Nearly bankrupt, Smith signed a contract with NBC to star in his own sitcom. "The Fresh Prince of Bel-Air" was, as the title suggests, Smith's vehicle, parlaying his familiar handle and keeping him front and center. It was not a small gamble to put a 21-year-old rapper with no acting experience in primetime, but Smith's charisma and comedic chops were already established by his music. Beating the odds, the show was a hit, kicking off NBC's Monday night lineup for years to come and ranking around 20th among all network shows in viewership.

"The Fresh Prince of Bel-Air" hangs onto its original opening title logo and sequence in its sixth and final season. Will Smith (Will Smith) freaks out, having realized he's just given his cousin Hilary nighttime cold medicine in the day.

The sixth and final season of "Fresh Prince" began in 1995 and though the Nielsen ratings were down, Smith's movie career was on the rise. In 1993, Smith had garnered critical notice for his turn in the acclaimed independent drama Six Degrees of Separation and he got a taste of box office success with a supporting role in the Whoopi Goldberg/Ted Danson comedy Made in America. The profitable Bad Boys, released in the spring of 1995, introduced Smith as a leading man of action cinema. In his summer hiatus that year, Smith shot Independence Day, which would become one of the highest-grossing films of all time.

From production of that big-budget, effects-heavy alien invasion flick, Smith returned to his television family, now wielding an executive producer credit. The ratings on "Fresh Prince" had put it on the verge of cancellation; Monday night follow-up "Blossom" had been axed in 1995 with identical numbers. Reportedly, "Fresh Prince" was saved by two things: passionate fan letters and reruns' strong ratings in syndication, the latter of which led station managers to oppose cancellation and agree to buy the final two seasons at inflated rates.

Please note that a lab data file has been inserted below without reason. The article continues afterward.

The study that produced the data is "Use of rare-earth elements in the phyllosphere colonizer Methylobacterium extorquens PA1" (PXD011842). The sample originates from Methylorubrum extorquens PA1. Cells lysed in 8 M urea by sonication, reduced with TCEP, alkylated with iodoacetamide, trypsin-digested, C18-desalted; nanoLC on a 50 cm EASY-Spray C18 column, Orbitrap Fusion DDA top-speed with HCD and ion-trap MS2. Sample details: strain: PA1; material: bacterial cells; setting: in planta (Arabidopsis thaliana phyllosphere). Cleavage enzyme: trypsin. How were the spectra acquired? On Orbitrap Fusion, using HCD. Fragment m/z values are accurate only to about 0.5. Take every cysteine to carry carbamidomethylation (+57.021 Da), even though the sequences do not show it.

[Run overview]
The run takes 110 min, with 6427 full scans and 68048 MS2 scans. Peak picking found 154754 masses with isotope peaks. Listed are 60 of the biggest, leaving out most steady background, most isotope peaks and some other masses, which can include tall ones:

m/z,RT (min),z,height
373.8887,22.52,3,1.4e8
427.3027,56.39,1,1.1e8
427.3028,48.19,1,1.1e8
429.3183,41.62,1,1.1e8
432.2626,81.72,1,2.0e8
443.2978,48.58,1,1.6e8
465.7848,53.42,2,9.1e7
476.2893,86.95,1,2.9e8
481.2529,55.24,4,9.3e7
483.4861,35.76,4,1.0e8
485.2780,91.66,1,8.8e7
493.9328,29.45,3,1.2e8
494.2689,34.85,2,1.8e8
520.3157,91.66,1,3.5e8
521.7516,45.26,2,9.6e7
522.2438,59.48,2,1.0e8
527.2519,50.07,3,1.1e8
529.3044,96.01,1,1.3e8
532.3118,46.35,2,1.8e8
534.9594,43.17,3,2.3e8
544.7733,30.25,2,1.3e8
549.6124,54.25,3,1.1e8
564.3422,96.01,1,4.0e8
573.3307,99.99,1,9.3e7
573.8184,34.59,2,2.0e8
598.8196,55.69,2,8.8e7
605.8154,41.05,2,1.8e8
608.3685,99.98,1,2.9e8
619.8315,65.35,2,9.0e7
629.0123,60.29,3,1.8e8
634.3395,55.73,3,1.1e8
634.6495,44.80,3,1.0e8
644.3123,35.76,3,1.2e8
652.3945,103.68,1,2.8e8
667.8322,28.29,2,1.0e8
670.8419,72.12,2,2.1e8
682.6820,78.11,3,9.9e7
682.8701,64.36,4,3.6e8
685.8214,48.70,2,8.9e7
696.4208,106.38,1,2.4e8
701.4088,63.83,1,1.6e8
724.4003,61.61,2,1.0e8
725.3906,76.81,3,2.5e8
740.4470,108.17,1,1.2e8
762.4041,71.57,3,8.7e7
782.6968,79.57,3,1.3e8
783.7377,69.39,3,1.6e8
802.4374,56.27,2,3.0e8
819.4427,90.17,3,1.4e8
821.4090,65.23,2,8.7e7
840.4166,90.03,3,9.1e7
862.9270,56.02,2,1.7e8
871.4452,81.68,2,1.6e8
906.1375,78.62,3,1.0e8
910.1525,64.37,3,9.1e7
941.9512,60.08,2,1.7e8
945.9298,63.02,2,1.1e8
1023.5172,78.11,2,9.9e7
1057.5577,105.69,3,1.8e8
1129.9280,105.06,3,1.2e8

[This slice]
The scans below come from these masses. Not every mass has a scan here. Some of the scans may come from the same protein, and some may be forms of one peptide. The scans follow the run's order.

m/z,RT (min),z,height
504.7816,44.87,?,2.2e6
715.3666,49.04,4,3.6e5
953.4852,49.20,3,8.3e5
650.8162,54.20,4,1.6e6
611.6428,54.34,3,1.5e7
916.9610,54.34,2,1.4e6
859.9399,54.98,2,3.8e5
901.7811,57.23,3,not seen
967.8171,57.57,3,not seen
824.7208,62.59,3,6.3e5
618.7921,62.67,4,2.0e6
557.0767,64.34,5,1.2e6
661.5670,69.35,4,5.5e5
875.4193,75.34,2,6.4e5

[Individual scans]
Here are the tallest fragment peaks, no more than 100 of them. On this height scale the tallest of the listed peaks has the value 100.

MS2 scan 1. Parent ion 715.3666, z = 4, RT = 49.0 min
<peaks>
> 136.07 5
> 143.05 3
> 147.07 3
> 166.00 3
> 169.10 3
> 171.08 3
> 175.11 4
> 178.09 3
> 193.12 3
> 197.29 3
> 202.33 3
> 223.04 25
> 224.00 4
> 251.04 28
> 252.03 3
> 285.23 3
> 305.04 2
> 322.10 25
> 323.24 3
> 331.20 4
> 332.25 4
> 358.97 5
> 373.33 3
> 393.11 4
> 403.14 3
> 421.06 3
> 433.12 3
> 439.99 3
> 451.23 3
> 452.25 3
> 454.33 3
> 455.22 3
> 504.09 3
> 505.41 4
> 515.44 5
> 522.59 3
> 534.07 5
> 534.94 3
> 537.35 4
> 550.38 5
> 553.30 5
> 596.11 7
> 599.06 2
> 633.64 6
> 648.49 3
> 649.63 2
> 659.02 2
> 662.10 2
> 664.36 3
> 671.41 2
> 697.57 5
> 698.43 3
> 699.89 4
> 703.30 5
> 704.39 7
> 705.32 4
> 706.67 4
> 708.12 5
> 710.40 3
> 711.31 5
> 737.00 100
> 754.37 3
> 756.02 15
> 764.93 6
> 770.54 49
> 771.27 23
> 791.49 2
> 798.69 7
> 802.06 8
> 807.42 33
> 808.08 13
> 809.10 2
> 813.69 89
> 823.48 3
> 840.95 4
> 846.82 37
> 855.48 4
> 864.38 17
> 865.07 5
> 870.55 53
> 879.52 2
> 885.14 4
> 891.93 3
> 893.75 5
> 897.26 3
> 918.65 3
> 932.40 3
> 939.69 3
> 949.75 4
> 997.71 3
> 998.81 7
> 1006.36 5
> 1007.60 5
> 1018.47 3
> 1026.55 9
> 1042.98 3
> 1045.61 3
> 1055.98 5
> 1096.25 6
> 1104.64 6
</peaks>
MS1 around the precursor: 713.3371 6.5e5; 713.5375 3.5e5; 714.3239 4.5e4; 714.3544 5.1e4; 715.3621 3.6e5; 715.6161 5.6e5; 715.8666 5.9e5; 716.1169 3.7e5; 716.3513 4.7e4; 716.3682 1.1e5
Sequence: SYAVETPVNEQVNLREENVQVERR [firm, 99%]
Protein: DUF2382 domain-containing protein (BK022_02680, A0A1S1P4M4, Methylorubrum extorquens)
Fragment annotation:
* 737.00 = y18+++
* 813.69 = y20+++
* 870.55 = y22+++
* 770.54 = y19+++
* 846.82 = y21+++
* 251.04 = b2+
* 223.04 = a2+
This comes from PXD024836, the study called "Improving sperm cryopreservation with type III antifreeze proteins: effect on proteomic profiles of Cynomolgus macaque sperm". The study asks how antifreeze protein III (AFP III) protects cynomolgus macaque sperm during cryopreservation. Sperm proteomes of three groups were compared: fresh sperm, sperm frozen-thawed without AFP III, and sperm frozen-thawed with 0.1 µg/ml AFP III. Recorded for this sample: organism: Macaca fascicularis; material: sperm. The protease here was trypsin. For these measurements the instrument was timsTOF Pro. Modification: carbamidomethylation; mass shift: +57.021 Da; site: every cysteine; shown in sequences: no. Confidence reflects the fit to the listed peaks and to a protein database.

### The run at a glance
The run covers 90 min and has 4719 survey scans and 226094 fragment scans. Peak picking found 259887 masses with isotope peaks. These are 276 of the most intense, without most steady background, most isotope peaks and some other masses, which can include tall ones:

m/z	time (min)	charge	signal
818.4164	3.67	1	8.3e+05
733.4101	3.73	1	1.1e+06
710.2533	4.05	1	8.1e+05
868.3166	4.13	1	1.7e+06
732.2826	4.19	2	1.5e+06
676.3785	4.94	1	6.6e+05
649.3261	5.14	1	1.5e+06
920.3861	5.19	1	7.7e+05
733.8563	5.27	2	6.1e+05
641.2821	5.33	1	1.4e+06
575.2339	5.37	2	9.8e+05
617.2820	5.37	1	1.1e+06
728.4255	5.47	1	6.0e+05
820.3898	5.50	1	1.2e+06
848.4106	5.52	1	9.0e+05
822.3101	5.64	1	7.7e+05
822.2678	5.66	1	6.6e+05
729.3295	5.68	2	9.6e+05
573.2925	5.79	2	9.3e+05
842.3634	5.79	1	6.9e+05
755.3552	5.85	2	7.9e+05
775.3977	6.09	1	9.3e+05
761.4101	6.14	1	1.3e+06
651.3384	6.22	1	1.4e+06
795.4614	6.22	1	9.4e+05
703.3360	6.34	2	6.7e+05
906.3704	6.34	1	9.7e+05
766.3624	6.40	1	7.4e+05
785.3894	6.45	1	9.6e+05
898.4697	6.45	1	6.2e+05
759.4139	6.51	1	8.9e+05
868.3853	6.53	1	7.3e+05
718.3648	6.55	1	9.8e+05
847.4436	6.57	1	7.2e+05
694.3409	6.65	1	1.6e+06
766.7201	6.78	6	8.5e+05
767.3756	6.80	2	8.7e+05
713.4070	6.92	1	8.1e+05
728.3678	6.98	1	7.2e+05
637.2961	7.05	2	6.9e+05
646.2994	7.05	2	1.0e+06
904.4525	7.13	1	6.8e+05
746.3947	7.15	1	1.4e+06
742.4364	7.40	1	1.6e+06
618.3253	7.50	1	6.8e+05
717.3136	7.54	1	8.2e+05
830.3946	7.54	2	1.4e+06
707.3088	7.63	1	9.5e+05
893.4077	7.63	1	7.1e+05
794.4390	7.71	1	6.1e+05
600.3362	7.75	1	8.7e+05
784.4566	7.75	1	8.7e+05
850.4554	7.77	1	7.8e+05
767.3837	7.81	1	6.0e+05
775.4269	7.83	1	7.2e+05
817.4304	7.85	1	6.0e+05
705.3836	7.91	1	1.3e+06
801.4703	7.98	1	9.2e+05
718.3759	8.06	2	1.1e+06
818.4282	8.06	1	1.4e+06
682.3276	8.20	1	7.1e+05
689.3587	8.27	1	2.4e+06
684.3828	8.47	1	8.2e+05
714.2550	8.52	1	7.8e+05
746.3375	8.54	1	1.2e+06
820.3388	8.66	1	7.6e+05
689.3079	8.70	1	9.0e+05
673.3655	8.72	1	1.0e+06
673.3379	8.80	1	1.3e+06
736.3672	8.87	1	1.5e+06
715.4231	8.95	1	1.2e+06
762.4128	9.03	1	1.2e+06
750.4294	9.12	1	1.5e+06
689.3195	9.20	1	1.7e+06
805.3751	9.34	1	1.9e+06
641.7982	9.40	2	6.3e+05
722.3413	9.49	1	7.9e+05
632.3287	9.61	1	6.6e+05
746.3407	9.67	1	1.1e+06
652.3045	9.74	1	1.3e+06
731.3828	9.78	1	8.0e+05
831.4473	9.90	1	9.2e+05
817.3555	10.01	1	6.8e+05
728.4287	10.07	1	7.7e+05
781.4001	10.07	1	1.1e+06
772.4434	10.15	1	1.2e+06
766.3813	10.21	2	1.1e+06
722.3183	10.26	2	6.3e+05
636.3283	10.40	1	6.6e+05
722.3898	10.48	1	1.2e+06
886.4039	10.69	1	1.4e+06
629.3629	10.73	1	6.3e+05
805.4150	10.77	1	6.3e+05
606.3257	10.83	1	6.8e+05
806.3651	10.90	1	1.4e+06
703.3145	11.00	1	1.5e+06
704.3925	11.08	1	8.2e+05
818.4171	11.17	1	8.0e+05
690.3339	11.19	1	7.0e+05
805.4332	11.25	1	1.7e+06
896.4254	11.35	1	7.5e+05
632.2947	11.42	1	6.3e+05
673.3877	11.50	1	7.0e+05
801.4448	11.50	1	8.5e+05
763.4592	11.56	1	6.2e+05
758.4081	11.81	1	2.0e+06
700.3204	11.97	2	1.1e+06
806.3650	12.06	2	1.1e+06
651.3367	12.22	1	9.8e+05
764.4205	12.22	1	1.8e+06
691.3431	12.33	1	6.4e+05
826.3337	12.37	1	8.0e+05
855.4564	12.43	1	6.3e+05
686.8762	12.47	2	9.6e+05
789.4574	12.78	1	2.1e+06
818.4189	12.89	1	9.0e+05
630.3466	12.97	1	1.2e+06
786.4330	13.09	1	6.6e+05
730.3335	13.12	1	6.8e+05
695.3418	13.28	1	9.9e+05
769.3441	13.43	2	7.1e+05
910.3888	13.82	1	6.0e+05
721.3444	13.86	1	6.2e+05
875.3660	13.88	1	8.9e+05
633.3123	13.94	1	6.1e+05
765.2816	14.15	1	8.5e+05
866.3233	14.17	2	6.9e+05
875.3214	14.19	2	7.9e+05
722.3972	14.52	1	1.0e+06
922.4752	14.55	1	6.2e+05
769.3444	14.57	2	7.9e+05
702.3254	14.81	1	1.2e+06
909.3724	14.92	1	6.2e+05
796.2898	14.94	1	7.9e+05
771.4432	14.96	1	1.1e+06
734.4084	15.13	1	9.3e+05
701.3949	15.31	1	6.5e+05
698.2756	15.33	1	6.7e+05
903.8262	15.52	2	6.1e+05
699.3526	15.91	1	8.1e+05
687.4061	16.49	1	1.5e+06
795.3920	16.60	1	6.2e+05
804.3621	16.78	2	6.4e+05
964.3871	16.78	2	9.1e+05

Will, Geoffrey, and the Banks family gather around for a celebration of Carlton's 21st birthday. Carlton Banks (Alfonso Ribeiro) performs his signature "It's Not Unusual" dance one last time in the closing moments of the series finale.

Smith's theme song is one of the most famous features of "Fresh Prince", so I'm sure even if you haven't seen the show, you know its premise, of a young, street-smart Philadelphian moving out west to live with his wealthy aunt and uncle in Los Angeles' affluent Bel-Air community. The kind of high concept which long thrived in television comedy, this starting point wasn't too important during the course of the show. "Fresh Prince" quickly became a family comedy, albeit with a family somewhat different from other sitcom units and comedy less middle-of-the-road.

Those qualities distinguished "Fresh Prince" back in the '90s and continue to do so today as the show prospers more in syndication than many of its better-rated contemporaries. That is in part because "Fresh Prince" feels ahead of its time. Sure, the references (2Pac, Biggie, the introduction of blue M & M's) are anchored to the time of production and the methods (multiple cameras, studio laughter, and establishing shots) are passé today. But the writing and comedy hold up better than in many other shows that aimed for audiences of all ages and tastes.
The series' tone is particularly winning: it's a little edgy in its barbs and banter and a little sweet in its foundation of family interactions. If either were less deftly handled, the show would be far less appealing. They aren't, though, and "Fresh Prince" thus remains something easy and enjoyable to watch any time you encounter it.